The other criticism of this album is thrown out by post-80s Grunge and Alternative “lifestyles” Rock fans. I purchased this album at “The Wall” (before it went under), along with Yngwie’s first two albums and Judas Priest’s “British Steel”. The person at the cash register was some Kurt Cobain worshipper who gave me a really funny look and then commented “Aren’t you a little young for this stuff? Shouldn’t you be checking out the new Pearl Jam release?” Now as this was 1997 and I had all but hated Grunge for the past 2 years, it took a lot of effort to simply state that it was not my thing rather than tear into how much Pearl Jam had sucked since “Ten”. But to all of you out there who haven’t heard this album; it kicks the shit out of Courtney Love, Kurt Cobain, Eddie Vedder, and all of the other female artists of the early 90s.

To all interested in finding all but forgotten classics that resemble the NWOBHM, this would be a good album to have. Although opinions vary as to how worthy of a homage it is to Judas Priest’s material, it is a fun and entertaining listen nonetheless. Sadly I have yet to purchase any of Doro’s solo material or any other Warlock albums due to an obsession with Power/Prog that I’ve been stuck in since 1999. I plan to remedy this forthwith of course.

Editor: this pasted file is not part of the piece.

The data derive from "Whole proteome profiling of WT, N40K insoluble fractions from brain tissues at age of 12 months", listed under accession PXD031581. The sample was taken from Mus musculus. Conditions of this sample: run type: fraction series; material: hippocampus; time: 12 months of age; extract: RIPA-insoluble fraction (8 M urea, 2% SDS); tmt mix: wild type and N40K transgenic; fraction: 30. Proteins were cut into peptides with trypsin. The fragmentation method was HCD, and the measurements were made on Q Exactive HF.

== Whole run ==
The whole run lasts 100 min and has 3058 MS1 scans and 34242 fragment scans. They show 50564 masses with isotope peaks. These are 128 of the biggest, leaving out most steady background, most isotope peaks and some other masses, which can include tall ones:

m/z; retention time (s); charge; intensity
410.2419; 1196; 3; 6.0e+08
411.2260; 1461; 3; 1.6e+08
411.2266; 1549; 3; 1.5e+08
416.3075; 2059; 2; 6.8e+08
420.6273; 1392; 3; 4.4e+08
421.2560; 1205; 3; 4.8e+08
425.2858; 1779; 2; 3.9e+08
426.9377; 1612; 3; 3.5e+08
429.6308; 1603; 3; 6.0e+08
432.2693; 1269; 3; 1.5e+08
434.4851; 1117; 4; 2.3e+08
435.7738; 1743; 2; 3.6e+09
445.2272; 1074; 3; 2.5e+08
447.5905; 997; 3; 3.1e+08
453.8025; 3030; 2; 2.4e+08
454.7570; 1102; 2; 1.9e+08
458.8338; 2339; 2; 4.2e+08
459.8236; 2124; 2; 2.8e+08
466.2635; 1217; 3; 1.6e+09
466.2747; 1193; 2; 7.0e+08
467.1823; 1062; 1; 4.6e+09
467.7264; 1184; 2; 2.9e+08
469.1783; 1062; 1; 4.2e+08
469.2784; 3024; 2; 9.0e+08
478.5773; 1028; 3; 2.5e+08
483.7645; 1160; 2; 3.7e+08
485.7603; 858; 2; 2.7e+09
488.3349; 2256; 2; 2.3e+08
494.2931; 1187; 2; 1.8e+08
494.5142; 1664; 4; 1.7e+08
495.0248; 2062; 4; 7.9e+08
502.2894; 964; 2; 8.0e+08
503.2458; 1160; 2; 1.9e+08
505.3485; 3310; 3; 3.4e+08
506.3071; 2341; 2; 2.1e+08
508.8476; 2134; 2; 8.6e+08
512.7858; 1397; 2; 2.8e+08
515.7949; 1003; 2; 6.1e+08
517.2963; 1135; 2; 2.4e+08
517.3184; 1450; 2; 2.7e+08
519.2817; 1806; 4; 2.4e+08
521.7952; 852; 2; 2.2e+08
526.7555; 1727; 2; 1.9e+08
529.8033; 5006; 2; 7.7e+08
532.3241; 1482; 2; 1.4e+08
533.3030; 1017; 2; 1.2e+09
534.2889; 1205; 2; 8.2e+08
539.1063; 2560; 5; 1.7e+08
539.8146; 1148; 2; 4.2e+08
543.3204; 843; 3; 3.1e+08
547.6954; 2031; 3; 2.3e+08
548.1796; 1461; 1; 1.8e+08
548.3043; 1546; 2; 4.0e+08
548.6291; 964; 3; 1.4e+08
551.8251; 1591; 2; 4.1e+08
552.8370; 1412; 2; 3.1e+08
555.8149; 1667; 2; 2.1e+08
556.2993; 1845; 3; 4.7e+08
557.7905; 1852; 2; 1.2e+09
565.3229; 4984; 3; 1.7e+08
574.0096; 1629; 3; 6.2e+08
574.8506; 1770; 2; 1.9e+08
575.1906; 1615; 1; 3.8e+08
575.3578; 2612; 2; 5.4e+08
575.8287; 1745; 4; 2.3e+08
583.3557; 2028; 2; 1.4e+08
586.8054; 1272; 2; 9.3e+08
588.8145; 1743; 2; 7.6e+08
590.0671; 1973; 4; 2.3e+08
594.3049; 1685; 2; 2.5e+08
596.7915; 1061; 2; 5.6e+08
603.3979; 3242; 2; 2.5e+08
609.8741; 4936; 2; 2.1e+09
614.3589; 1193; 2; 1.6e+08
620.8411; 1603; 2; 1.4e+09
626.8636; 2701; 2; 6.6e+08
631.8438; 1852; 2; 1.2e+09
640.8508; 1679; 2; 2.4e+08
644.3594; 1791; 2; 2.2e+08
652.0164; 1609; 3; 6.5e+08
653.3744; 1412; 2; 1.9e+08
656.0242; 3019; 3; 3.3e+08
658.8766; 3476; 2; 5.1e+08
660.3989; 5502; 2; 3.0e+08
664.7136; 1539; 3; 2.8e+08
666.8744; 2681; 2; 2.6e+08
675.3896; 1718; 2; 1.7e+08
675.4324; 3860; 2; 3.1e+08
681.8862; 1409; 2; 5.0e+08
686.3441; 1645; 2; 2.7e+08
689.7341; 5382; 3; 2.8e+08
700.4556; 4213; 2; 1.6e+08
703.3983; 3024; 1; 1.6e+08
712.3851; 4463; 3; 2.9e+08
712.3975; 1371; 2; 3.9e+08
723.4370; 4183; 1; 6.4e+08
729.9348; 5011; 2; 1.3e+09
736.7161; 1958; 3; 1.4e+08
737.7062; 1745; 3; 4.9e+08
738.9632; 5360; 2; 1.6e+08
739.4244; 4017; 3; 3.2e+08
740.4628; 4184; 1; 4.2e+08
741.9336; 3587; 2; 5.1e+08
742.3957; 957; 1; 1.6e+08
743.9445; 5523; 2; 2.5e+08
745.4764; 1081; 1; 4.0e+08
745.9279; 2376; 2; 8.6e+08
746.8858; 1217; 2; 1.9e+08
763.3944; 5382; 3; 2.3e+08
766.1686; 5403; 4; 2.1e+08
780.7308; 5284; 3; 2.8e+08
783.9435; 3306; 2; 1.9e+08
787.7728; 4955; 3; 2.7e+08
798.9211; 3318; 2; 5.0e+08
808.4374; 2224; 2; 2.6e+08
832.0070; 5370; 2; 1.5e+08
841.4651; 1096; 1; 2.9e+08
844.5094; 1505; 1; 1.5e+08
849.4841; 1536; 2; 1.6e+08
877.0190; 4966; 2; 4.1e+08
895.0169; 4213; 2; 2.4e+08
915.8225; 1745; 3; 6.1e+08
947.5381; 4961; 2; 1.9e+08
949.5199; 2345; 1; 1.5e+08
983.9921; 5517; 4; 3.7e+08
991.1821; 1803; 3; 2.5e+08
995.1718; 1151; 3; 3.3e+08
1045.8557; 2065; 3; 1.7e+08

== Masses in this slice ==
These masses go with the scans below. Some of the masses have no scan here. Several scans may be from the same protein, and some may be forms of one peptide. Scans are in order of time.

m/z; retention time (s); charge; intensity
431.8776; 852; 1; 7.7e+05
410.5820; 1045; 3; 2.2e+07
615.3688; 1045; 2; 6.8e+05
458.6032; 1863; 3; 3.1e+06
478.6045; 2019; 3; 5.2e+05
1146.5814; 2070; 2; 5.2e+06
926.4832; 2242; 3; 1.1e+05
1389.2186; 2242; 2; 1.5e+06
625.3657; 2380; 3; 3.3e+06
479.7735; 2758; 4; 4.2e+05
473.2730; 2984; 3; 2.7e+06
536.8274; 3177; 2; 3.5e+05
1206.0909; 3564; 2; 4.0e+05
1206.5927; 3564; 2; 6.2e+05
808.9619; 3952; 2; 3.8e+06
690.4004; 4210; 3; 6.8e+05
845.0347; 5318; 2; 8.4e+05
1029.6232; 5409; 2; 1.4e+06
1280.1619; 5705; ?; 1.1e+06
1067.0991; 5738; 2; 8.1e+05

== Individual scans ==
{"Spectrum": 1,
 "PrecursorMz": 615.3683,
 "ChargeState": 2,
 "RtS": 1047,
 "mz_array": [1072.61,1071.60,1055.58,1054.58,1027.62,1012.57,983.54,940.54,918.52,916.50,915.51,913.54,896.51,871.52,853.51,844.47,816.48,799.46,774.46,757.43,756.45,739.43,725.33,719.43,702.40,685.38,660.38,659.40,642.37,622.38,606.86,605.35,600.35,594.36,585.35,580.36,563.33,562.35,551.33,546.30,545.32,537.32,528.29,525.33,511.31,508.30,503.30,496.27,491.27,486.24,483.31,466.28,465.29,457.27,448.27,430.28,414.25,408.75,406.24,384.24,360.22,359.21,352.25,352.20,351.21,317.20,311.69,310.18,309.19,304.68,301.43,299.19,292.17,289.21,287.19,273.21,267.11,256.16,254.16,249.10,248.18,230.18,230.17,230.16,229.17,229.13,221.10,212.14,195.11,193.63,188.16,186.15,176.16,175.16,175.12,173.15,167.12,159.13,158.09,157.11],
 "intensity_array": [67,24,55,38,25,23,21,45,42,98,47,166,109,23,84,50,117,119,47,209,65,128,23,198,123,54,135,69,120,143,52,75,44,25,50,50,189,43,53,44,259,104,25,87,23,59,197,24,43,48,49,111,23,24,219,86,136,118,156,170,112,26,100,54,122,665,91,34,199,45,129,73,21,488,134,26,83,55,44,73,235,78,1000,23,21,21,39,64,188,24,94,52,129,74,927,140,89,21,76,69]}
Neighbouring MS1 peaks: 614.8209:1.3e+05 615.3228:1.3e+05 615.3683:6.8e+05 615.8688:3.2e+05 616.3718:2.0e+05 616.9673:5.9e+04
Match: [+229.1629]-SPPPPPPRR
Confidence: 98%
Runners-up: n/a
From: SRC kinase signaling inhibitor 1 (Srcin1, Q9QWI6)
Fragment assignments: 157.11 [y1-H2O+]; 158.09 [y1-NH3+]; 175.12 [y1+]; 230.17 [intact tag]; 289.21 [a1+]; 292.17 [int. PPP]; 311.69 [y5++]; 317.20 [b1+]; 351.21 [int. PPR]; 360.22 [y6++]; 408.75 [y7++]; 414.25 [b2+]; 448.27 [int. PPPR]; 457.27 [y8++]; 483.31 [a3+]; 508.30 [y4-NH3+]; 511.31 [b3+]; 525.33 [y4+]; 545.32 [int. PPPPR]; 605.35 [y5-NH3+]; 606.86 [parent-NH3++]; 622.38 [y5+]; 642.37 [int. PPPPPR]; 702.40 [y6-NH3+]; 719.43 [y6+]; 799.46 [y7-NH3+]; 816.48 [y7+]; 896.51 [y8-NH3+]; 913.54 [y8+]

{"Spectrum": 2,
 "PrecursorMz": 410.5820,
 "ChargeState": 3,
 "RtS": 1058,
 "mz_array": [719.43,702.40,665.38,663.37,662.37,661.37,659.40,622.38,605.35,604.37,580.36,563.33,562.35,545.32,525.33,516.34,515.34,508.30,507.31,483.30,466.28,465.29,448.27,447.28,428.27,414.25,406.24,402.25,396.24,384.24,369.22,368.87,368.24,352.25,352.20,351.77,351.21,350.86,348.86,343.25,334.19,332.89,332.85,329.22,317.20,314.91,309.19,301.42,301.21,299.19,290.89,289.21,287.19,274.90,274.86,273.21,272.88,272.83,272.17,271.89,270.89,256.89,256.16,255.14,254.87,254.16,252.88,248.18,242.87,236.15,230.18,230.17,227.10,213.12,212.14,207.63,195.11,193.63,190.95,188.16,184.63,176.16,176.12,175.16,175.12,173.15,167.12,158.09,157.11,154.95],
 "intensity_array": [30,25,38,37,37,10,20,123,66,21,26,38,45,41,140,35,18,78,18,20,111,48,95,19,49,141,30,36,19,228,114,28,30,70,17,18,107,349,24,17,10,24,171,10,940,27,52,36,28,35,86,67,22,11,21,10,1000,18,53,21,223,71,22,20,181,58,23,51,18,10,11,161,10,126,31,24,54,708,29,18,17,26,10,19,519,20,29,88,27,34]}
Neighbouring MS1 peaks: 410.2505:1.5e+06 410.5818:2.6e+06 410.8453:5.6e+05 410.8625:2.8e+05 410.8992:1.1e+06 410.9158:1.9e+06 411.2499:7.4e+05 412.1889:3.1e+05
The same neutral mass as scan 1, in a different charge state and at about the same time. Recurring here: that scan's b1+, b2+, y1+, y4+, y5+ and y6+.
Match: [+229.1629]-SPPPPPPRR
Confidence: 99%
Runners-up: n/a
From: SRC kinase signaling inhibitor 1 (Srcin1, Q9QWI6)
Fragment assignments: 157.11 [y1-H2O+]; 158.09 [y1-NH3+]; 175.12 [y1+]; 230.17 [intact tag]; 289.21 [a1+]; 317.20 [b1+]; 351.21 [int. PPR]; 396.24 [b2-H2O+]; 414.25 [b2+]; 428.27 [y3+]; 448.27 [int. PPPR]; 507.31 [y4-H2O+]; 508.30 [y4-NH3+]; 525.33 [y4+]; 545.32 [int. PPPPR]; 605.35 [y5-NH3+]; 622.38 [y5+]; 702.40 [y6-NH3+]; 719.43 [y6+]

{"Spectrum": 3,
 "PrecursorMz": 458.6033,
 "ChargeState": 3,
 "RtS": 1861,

R.I.P. - Warlock 1983-1987 - 74%

Danthrax_Nasty, November 1st, 2005

This is the last true Warlock release, Triumph And Agony (1987 Vertigo VERH 50), and you can tell that things just aint up to par in alot of ways. Such a fitting title, as this album has allusions towards a triumphant, old Warlock sound, but mostly was agonizing for long time fans unable to appreciate the bands more modernized Glamed out, Poped up, main streamed sound. By the time this album was gonna be written both original guitarists Rudy Graf (last appearing on Hellbound), and Peter Szigeti (last appearing on True As Steel) had left Warlock, and I think both of their loses really show on the songs here. Oddly enough though, just goes to figure, this was the only Warlock album to make the charts (peaking at 50 in the UK, and 80 in America), and also was easily their most mainstreamed album at that. Its sorta obvious just from looking at the band photo on the inside booklet that things werent the same..., the group looked more like it was an L.A. Glam band than a German Heavy Metal act, but such was the way towards riches, and super stardom back in 1987.